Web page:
What Causes Cheesecakes to Sink in the Middle After Baking & Cooling?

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Expect your cheesecake to sink slightly as it cools.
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Cheesecake is one of those desserts that seems almost impossible. It is rich and creamy, yet firm enough to support a variety of toppings. Every home baker seems to have stories of failed, fallen or cracked cheesecakes. But this doesn't mean the perfect cheesecake can only be made in by a professional. Not at all. When you understand the science behind cheesecake, you can produce a reliably tall, creamy cheesecake in your kitchen every time.


The Science of Cheesecake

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Cheesecake is essentially a custard, or a thickened mixture of milk, sugar and eggs. The eggs are responsible for thickening the cheesecake, but they also add protein that coagulates at high heat, leading to cracks. A cheesecake that cracks too deeply will sink in the middle because there will not be enough structure to support its weight.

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Cheesecakes that completely cave in after baking and cooling are generally not cooked long enough to set the middle firmly. The outer edges may be fully cooked, but if the eggs in the center have not been fully cooked, their proteins will not coagulate enough to hold the center together, and it will fall as the cheesecake cools.


Temperature and coagulation are the key elements to control to produce a reliably creamy, firm cheesecake.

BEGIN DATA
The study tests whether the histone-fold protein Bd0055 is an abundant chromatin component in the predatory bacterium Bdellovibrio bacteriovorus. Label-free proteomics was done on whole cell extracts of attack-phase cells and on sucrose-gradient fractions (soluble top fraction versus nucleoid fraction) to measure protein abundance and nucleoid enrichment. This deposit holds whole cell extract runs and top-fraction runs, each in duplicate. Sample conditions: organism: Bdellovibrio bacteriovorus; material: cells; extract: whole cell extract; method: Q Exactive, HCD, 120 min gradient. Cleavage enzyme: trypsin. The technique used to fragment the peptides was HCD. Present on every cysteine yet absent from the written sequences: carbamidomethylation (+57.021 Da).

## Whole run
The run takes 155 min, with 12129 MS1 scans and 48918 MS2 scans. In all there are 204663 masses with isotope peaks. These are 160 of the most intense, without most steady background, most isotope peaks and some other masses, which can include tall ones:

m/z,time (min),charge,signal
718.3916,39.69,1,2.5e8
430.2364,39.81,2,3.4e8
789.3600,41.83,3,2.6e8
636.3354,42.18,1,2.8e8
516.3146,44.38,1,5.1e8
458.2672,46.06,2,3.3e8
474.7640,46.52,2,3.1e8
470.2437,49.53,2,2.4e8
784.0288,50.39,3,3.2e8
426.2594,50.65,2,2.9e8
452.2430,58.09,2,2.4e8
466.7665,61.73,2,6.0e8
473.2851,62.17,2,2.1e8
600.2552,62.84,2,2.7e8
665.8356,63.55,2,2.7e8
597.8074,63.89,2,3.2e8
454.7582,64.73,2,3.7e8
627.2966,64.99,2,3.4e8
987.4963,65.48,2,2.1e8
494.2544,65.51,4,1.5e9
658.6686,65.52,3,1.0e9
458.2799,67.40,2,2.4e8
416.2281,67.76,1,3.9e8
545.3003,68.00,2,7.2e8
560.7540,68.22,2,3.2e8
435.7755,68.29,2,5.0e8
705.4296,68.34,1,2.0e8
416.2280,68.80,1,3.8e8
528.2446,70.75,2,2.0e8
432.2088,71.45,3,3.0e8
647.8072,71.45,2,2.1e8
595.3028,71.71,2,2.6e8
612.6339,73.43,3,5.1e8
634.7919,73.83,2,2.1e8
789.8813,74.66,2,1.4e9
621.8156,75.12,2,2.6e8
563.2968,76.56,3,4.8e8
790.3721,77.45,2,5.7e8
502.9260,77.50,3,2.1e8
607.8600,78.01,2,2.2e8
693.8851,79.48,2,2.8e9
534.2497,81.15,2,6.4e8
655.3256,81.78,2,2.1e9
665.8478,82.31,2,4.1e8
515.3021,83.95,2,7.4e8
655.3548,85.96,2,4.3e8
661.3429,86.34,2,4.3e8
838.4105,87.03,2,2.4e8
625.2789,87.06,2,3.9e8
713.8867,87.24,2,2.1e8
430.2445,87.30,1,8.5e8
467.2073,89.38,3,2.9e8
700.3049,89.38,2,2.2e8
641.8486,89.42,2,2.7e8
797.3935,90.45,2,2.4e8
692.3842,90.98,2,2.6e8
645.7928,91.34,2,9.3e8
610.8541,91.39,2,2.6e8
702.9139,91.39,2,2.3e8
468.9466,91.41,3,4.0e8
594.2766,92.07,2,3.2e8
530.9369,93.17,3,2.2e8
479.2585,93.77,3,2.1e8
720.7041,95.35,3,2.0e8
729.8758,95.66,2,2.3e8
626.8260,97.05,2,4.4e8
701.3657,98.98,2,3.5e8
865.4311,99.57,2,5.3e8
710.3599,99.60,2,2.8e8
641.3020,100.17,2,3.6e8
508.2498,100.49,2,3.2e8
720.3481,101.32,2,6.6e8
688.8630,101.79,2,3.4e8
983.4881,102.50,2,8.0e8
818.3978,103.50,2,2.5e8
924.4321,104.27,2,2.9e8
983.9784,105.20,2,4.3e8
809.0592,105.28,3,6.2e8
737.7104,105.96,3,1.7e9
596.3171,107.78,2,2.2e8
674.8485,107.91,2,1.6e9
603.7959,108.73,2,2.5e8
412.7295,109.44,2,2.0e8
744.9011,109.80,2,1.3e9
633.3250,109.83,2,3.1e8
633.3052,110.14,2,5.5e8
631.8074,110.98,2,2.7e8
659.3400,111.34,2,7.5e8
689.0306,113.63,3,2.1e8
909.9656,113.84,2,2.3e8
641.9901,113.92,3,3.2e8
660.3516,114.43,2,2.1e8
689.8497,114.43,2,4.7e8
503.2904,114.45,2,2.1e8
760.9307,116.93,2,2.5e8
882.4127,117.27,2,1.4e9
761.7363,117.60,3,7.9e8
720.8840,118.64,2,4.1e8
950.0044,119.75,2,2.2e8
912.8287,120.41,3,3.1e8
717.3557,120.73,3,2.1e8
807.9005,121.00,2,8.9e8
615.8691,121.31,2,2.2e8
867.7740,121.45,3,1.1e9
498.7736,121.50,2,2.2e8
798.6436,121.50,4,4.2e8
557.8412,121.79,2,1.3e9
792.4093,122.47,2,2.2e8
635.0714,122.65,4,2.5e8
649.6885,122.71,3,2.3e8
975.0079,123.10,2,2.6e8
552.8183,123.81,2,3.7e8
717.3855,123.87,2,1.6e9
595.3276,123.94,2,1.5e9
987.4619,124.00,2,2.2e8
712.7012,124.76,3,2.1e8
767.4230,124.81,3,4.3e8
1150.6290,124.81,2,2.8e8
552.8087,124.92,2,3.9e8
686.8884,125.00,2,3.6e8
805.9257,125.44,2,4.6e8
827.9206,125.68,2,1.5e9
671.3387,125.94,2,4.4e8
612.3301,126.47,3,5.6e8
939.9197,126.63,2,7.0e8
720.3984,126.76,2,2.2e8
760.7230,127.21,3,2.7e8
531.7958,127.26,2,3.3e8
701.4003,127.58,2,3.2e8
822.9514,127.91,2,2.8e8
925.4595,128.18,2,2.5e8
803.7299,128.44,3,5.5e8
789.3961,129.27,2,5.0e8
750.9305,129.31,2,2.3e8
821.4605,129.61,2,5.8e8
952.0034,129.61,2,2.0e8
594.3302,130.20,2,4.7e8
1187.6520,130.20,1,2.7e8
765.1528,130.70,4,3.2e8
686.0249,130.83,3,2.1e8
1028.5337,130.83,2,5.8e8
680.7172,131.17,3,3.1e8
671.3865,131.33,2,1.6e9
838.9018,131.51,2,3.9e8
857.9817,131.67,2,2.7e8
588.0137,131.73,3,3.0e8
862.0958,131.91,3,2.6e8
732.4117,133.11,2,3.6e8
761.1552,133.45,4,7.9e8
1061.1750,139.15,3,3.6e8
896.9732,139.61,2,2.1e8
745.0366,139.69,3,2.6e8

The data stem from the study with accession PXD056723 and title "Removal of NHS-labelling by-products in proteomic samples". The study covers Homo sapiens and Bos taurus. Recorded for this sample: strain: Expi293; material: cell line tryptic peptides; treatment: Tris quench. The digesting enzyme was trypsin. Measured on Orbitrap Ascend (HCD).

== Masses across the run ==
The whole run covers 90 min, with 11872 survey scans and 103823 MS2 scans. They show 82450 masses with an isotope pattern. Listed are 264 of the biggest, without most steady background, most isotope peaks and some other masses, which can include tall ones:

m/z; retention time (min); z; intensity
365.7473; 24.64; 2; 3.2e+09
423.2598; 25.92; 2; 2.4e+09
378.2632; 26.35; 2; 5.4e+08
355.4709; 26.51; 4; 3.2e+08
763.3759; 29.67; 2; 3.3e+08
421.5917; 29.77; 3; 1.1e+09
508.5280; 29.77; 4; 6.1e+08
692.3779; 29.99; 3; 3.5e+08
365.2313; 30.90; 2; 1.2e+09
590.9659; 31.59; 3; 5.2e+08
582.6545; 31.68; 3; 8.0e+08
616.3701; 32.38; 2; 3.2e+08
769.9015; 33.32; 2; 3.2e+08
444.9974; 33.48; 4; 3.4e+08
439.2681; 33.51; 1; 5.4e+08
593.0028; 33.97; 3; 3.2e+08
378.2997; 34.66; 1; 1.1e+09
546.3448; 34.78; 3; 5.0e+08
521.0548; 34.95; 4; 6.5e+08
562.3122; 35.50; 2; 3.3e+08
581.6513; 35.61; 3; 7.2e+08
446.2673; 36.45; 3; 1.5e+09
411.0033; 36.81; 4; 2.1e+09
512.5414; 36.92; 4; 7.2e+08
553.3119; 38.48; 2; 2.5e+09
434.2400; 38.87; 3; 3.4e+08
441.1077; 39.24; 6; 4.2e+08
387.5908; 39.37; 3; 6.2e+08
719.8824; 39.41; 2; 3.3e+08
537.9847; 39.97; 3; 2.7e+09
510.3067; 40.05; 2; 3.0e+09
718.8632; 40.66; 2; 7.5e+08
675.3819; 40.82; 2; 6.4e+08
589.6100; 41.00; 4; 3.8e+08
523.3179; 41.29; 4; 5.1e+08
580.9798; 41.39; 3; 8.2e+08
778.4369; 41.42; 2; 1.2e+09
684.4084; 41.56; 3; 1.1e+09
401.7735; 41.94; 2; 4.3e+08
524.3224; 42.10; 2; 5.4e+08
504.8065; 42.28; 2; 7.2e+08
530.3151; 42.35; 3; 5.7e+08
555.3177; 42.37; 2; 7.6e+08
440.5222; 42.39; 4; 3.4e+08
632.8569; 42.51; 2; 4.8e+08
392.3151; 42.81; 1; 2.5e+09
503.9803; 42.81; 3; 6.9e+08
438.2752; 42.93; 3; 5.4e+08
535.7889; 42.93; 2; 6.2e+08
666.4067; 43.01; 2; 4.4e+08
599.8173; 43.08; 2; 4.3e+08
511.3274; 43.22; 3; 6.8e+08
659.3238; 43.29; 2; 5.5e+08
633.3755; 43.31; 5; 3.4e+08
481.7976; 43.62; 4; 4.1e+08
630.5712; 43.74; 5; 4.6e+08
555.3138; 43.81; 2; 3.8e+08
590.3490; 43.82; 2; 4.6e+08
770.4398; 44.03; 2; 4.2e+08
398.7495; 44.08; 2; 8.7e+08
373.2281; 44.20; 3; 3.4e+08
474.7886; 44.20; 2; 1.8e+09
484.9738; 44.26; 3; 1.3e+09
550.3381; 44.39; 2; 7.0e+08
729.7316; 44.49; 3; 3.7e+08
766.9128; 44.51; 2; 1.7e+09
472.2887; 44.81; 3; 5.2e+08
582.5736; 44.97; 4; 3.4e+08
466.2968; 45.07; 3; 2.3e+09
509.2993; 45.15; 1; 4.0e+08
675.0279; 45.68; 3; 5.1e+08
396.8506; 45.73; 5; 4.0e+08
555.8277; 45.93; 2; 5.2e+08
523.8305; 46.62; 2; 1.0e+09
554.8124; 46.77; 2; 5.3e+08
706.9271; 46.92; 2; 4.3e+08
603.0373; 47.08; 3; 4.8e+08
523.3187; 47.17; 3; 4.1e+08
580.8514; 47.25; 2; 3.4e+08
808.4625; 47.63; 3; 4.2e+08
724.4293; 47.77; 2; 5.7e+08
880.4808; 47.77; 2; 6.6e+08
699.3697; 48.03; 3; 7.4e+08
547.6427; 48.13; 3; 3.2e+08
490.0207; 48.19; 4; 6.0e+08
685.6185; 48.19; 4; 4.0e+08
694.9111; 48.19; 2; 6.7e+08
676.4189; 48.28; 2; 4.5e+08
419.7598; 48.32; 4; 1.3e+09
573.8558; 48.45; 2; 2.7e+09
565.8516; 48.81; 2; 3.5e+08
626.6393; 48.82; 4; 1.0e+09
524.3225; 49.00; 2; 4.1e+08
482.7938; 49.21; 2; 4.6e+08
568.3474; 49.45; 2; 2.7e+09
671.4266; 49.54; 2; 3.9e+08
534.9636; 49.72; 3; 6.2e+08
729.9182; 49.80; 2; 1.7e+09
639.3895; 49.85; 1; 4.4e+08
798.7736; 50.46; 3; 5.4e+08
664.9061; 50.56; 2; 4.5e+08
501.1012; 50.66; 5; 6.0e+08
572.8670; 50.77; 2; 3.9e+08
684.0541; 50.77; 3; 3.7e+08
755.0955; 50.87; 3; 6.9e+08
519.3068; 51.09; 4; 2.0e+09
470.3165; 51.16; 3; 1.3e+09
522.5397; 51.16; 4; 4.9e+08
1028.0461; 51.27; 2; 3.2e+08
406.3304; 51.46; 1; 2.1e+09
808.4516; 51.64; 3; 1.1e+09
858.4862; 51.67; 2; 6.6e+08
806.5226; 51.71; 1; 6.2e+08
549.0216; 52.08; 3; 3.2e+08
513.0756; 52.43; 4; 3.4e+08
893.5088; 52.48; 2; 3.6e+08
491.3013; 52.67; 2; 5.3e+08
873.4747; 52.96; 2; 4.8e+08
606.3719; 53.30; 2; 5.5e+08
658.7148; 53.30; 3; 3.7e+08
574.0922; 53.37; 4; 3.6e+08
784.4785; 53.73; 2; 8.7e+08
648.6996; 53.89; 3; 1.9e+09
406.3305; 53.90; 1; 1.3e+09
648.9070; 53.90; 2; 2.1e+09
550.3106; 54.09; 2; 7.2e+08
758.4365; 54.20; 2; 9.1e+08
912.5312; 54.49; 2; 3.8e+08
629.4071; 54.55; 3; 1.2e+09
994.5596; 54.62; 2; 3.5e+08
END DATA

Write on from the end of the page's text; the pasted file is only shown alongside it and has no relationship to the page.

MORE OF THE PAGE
An Ounce of Prevention

Adding a small amount of cornstarch to the cream cheese before you beat it into the eggs and sweetened condensed milk helps ensure the eggs do not over coagulate, causing cracks. The starch coats the egg proteins, preventing them from tangling together.


Temperature control and baking technique are the keys to making sure the middle of your cheesecake is set without drying out the edges. Preheat your oven to 350 degrees Fahrenheit. Set the pan of cheesecake inside a larger roasting pan, then add about 1 inch of boiling water. Bake the cheesecake in the water bath for 45 minutes. Turn the oven off and let the cheesecake sit in the cooling oven for another hour. The water bath insulates the cheesecake from the dry heat of the oven, preventing the edges from drying out. Letting the cheesecake finish baking with residual heat in the oven as it gradually cools ensures the center is fully set and that it cools as slowly as possible, reducing the risk of collapse when you remove it from the oven.


Remove the cheesecake from the oven and let it cool to room temperature. Finally, refrigerate it for six hours or overnight to completely set the center.

When Cheesecake Cracks

If, despite your best efforts, your cheesecake develops small cracks on the top, it is not ruined. As long as the center is fully set, it should be able to withstand minor cracking. Simply cover the top of the cheesecake with whipped cream, fruit, chocolate ganache or another topping, and serve.


All Is Not Lost

If your cheesecake falls in the middle, the dessert is not completely ruined. Remove the cooled cheesecake from the pan and cut the salvageable portion into single serving squares. Top these with your favorite topping and serve them as a plated dessert or as cheesecake bites instead.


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